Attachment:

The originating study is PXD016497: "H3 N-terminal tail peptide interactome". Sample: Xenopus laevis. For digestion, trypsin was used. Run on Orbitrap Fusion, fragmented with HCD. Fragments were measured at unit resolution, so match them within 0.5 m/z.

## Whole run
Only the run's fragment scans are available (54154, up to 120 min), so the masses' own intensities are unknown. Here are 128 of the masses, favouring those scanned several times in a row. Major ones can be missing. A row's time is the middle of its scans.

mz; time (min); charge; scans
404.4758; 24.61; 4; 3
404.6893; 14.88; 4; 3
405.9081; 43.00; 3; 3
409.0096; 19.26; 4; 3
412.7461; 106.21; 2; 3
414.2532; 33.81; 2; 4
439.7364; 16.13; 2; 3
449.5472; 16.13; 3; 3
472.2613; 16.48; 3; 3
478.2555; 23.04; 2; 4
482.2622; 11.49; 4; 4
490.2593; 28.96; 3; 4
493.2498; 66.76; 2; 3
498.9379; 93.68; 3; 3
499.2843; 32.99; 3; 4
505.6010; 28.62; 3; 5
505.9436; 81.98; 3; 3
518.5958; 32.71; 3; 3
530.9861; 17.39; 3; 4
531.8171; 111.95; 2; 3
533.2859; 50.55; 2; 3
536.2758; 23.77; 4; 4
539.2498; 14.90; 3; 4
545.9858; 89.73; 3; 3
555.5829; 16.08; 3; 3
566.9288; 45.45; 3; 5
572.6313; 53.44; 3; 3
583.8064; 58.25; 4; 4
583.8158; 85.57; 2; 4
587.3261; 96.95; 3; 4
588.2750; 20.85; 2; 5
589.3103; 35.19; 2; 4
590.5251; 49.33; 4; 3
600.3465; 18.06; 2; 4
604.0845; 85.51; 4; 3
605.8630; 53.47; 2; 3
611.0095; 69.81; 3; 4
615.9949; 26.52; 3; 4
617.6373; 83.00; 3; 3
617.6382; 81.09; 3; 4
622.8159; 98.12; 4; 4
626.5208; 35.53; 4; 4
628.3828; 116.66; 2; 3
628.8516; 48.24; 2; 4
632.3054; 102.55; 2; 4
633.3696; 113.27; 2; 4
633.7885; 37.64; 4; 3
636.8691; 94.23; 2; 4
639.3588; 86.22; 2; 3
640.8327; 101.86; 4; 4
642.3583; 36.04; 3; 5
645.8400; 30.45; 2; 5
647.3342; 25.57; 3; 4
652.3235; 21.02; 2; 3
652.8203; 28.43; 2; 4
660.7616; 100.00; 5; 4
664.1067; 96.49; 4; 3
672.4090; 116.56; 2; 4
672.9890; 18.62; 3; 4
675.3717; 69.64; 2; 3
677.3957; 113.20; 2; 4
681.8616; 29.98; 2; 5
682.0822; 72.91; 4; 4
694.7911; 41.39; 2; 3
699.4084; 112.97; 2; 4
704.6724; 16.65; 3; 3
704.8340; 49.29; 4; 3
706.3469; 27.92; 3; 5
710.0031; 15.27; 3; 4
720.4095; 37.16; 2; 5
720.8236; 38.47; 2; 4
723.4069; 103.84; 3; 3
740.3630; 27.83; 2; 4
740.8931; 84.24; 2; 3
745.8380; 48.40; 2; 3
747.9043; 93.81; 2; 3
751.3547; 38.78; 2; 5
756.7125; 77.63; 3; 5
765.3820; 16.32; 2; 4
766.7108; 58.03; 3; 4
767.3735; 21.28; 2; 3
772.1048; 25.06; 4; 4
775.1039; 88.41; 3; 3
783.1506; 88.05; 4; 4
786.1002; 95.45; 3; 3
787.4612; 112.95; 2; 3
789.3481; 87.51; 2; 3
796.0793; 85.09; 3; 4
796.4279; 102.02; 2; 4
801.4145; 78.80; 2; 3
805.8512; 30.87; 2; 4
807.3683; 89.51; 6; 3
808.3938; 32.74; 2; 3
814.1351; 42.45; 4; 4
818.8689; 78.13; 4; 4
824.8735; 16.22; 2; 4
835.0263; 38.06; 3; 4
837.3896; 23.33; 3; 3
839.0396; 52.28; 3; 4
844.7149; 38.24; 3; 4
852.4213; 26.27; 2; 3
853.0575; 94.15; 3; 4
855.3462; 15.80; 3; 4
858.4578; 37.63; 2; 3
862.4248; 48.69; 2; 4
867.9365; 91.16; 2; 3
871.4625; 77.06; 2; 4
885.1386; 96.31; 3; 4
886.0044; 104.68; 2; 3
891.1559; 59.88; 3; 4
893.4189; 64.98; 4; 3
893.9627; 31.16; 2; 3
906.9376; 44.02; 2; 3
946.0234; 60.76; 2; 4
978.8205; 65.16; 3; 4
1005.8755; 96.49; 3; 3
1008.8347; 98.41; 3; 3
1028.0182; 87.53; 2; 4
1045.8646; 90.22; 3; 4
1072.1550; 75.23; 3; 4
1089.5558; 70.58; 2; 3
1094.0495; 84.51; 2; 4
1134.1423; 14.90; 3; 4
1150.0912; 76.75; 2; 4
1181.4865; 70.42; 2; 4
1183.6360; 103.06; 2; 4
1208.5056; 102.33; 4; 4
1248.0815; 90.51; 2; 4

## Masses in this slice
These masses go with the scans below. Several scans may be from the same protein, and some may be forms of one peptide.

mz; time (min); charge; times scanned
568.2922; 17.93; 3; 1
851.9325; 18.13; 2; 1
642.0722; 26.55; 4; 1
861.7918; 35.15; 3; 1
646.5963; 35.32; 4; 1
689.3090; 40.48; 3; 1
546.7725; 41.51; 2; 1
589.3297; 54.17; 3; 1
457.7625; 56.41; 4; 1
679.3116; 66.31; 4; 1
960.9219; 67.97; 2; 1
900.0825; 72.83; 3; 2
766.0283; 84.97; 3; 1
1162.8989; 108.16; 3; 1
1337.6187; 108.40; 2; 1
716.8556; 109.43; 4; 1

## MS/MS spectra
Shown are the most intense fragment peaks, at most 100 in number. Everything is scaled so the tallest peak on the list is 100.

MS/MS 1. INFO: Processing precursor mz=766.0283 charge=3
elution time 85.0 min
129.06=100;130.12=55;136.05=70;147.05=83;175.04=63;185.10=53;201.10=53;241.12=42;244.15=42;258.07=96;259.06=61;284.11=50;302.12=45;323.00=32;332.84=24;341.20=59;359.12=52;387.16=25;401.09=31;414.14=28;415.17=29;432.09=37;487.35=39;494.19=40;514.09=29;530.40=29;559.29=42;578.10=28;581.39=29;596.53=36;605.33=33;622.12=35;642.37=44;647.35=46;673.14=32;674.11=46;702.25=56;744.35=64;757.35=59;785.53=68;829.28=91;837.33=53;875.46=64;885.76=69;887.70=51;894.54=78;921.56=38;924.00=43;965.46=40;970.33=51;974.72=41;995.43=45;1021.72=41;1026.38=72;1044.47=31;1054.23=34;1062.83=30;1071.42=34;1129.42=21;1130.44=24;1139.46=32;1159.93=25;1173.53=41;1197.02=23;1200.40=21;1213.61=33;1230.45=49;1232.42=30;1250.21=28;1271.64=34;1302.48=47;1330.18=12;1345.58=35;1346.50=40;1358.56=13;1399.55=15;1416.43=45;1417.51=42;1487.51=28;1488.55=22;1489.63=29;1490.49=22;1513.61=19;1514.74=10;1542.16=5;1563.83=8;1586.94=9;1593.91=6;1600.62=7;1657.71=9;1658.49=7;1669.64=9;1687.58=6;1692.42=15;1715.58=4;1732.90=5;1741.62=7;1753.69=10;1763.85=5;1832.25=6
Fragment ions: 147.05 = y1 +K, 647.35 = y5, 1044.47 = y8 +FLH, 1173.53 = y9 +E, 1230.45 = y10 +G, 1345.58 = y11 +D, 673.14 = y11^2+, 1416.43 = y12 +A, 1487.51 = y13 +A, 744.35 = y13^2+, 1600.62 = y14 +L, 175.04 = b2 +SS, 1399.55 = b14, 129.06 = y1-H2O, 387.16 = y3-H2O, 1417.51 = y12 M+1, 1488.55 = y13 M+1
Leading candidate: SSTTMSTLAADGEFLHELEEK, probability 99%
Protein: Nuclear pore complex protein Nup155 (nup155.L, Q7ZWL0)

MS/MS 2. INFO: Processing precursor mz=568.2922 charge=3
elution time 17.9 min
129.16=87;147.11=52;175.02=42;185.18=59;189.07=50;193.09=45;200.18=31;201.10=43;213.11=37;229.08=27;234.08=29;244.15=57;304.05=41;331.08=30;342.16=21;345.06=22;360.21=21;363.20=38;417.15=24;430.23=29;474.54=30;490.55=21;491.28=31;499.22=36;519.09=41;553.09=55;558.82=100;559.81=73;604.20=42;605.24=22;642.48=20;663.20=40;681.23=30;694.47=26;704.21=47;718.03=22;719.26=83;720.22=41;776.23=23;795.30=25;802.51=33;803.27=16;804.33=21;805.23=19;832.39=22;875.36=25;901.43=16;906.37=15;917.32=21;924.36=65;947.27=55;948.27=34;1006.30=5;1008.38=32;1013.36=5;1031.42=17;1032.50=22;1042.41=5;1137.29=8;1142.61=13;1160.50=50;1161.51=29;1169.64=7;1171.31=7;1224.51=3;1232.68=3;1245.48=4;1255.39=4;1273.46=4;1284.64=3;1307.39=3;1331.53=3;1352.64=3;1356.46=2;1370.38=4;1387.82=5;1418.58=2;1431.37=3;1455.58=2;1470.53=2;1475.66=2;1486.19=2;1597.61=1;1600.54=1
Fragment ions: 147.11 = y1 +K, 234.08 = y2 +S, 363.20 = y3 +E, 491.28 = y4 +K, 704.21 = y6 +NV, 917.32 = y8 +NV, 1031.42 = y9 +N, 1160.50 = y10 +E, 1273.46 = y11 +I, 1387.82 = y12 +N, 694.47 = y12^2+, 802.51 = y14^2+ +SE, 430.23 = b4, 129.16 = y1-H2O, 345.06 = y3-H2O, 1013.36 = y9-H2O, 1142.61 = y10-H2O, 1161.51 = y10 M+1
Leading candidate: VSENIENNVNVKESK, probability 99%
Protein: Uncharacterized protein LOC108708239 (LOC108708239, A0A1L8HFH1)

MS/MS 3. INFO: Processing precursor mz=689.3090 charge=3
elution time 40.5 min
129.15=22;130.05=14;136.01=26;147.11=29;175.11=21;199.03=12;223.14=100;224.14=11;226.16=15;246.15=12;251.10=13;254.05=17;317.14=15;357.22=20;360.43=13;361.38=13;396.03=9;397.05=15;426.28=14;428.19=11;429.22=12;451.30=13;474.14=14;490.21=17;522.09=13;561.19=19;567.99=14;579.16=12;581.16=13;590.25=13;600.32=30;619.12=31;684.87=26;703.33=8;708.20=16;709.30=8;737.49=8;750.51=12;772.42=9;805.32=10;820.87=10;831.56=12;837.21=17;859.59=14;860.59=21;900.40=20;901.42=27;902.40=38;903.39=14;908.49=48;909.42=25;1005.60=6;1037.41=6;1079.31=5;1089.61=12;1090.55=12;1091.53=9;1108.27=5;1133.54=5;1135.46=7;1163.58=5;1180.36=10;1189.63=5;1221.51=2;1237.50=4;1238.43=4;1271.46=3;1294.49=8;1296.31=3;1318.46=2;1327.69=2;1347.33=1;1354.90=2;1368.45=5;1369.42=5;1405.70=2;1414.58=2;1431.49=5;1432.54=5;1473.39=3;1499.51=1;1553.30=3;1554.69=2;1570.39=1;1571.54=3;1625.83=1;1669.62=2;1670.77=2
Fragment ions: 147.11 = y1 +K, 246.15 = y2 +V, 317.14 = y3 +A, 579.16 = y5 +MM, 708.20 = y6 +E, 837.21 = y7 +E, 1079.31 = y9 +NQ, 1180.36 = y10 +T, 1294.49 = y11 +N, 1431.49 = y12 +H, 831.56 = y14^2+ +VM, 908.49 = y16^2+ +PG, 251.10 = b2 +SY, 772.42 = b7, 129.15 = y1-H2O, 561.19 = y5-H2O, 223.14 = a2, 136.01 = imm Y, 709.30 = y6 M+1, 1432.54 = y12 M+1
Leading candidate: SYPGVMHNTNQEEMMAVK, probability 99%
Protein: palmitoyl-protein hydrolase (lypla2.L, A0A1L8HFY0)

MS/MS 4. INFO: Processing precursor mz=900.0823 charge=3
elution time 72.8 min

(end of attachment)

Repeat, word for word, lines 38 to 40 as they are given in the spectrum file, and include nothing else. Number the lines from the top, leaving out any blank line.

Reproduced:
600.3465; 18.06; 2; 4
604.0845; 85.51; 4; 3
605.8630; 53.47; 2; 3